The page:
Wednesday, February 27, 2013

Crime and crime writing in Italy: Matteo Strukul interview, Part II

In Part II of an interview with Detectives Beyond Borders, Italian publisher, author, and editor Matteo Strukul talks about the criminal landscape of northeastern Italy, the literary movement he helped to found, the the crime fiction festival that bears that movements name.

(Read Part I of the Detectives Beyond Borders interview with Matteo Strukul.) 
Detectives Beyond Borders: In addition to being an author and publisher, you call yourself the founder of a literary movement. Talk about Sugarpulp, its goals, and how it got its name. Who are its other authors, artists, and illustrators? What is uniquely Italian about Sugarpulp?

Matteo Strukul: Sugarpulp talks about territory. Like James Lee Burke’s Louisiana or Joe R. Lansdale’s Texas, for people like me or the Sugarpulp authors (Matteo Righetto, Giacomo Brunoro, Andrea Andreetta, Carlo Callegari, Thomas Tono, Carlo Vanin, Simone Marzini, among others) the northeast of Italy is a kind of state of mind, you know what I mean?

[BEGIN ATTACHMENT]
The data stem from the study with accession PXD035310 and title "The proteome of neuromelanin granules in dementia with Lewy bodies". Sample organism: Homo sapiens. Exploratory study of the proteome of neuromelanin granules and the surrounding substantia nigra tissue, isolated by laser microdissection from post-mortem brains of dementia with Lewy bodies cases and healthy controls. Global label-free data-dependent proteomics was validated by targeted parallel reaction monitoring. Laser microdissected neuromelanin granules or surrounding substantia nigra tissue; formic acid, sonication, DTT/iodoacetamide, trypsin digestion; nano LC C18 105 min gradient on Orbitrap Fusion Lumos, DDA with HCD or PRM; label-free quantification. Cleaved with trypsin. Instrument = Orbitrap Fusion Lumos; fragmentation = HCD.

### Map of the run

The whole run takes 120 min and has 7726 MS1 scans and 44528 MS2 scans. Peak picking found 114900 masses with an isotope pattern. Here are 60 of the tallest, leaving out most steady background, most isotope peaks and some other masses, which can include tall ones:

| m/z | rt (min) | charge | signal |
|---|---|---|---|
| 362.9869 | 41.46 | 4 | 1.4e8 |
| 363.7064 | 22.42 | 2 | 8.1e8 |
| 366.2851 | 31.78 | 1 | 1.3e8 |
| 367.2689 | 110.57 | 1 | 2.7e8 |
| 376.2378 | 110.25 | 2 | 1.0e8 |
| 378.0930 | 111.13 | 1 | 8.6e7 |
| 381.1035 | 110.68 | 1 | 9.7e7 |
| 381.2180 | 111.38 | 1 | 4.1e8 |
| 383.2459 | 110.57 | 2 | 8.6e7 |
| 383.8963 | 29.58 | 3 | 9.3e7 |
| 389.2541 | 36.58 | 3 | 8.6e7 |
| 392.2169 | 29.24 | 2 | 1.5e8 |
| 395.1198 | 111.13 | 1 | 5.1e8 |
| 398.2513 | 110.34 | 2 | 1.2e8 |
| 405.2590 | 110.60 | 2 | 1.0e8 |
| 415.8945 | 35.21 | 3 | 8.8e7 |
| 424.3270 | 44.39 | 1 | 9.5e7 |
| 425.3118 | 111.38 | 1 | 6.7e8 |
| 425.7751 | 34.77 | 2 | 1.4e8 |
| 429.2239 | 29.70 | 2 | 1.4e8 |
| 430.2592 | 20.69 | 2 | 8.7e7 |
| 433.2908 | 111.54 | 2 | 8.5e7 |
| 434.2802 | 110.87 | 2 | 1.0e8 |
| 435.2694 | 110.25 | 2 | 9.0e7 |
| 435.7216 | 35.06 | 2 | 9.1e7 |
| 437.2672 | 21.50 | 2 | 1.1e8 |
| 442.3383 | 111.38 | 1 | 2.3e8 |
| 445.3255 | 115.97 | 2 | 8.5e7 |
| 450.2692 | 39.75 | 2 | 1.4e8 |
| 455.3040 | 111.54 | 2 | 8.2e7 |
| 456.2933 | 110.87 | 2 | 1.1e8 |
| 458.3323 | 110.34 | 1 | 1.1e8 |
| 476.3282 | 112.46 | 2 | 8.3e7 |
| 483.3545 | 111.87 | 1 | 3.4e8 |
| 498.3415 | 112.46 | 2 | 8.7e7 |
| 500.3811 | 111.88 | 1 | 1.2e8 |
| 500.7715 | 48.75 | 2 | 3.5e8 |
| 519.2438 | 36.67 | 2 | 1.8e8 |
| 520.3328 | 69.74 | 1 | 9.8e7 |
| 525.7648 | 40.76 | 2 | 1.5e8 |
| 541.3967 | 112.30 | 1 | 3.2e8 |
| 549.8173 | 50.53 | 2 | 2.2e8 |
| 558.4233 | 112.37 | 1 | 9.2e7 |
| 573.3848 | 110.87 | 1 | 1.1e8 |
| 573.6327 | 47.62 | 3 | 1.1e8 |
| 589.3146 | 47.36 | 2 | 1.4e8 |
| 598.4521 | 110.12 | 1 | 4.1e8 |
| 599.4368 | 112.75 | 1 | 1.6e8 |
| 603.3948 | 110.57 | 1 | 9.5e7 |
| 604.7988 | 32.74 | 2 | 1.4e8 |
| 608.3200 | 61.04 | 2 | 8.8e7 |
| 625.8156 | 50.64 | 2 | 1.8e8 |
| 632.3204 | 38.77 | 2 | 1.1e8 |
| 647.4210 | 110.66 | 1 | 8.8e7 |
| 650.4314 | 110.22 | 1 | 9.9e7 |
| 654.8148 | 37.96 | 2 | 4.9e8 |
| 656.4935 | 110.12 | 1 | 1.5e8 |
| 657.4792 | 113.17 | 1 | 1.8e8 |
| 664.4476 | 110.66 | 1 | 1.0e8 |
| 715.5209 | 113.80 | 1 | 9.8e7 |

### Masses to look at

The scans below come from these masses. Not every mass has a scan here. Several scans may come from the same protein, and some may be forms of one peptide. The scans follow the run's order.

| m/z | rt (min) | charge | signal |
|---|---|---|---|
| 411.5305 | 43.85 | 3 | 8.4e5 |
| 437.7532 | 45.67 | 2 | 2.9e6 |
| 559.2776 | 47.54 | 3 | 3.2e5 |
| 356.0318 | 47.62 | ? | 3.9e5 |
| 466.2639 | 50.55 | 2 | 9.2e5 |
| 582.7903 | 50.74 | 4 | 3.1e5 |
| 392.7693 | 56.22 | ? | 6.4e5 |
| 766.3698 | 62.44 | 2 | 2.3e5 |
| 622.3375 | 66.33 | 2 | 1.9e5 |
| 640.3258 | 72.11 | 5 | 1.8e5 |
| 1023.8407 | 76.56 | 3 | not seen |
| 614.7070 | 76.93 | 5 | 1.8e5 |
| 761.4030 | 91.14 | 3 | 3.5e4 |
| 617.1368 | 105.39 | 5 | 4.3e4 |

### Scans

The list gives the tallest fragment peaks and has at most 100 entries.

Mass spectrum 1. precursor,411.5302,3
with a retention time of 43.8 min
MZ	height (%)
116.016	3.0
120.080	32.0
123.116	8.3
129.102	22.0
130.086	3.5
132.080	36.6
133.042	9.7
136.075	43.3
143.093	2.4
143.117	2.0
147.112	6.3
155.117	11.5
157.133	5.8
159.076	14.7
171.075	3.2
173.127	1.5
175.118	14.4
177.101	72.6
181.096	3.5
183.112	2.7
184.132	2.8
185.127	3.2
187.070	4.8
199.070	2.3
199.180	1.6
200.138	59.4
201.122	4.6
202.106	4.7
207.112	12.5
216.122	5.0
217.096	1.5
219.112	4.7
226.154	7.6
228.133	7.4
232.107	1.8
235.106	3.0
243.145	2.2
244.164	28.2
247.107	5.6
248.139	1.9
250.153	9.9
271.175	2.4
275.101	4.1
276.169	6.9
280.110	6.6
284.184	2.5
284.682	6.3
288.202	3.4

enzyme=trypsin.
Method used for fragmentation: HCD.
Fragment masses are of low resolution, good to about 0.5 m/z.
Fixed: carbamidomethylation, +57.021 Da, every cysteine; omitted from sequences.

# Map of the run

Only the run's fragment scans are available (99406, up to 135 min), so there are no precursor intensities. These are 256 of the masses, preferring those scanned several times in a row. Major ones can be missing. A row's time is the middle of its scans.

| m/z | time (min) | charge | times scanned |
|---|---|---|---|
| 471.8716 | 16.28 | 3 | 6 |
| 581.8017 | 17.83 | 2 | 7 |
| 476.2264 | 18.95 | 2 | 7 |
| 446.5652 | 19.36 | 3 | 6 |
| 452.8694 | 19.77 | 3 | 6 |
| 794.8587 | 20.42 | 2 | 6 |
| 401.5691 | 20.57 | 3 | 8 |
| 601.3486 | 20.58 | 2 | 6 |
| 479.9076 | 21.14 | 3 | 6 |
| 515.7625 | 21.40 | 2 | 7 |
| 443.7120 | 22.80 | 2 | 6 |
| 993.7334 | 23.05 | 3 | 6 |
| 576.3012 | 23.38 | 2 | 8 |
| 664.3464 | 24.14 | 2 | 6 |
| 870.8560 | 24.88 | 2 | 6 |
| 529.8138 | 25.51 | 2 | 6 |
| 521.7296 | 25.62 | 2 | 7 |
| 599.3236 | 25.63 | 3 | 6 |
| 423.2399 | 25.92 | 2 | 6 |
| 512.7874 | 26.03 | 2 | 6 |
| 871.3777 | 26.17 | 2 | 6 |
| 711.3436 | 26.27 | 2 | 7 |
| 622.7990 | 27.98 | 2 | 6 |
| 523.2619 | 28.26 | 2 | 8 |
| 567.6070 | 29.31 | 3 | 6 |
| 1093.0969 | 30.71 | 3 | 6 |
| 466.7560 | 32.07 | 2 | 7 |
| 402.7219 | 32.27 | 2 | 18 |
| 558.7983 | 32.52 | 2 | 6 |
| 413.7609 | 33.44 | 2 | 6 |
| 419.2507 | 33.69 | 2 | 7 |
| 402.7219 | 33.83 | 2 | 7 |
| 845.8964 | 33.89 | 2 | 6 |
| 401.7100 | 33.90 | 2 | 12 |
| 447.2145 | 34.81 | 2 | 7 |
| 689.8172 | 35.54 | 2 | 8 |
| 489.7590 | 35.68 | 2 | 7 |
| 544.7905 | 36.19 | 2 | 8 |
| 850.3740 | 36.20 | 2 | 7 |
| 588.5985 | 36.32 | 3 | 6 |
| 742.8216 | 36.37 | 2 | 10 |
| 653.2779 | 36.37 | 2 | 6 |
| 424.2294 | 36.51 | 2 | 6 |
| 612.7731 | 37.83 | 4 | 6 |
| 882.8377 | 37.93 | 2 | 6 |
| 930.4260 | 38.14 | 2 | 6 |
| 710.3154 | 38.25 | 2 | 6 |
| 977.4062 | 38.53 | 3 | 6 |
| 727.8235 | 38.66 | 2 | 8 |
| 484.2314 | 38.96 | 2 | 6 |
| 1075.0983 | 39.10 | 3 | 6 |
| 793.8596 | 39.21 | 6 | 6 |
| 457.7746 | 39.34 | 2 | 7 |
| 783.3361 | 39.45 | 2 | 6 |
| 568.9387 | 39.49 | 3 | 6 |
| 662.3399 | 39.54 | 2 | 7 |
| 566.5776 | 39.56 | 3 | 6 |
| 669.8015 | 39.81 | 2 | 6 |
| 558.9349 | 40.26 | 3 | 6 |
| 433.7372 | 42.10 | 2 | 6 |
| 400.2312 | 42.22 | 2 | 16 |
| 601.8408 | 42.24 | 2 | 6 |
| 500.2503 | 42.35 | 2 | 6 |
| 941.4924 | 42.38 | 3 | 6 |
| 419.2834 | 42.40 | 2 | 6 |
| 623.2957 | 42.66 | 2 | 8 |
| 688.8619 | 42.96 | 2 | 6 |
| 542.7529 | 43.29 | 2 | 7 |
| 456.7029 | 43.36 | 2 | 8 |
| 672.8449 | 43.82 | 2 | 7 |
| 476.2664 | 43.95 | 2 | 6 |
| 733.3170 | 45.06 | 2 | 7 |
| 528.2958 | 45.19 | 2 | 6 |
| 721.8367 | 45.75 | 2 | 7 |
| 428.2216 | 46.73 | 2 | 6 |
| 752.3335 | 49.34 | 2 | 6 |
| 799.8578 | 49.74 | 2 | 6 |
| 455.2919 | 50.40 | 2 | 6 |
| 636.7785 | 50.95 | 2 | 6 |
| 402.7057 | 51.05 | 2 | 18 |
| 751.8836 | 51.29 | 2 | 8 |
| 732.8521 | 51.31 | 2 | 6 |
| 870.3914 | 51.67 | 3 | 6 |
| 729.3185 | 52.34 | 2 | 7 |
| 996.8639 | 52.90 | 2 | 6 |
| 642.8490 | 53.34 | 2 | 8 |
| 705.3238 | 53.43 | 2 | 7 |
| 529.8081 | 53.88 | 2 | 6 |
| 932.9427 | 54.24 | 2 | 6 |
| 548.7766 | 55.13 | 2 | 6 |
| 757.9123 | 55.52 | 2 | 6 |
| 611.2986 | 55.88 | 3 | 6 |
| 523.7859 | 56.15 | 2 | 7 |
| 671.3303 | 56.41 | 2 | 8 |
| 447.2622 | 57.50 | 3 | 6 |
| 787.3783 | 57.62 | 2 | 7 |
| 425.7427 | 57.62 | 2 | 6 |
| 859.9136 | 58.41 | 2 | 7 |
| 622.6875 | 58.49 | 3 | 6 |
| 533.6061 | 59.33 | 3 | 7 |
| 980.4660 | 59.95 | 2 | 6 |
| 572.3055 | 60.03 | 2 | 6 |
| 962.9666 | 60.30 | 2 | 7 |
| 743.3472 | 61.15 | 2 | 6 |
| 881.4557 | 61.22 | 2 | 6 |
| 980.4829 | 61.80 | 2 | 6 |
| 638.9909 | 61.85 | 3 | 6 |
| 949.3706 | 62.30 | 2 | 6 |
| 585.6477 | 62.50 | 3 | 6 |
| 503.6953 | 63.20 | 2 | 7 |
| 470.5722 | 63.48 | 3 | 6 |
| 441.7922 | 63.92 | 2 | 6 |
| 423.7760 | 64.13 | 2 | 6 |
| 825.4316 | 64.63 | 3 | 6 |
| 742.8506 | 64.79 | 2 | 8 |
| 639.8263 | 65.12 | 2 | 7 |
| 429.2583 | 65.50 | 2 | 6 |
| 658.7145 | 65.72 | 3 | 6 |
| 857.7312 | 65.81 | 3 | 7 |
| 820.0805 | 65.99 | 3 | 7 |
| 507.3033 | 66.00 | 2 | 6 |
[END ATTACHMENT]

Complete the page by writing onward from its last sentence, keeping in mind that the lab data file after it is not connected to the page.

Swamps, sugar-beet fields, plateaus, but also triads and Chinese mafia or Russian Organisatsyia, political corruption and the slow rhythm of the country. We have many points in common with Texas or Louisiana. There’s a kind of savage cruelty here, a sort of ignorance that raised an entire generation of new-rich tycoons who obtained fortune and fame breaking rules and laws. So a place like the northeast of Italy is one of the best for crime-fiction settings. Of course, Veneto is also wonderful towns full of arts and culture; you know, Venice, Padua, Verona, and one of the most beautiful place in Italy (with Cortina d’Ampezzo and the Italian Alps or the Po Delta, the Valpolicella Valley or the Prosecco Area among others), but at the same time you could find a kind of “American western” approach that really could surprise everyone.

DBB: Sugarpulp is also the name of a crime fiction festival in Padua. What are the plans for the festival in 2013?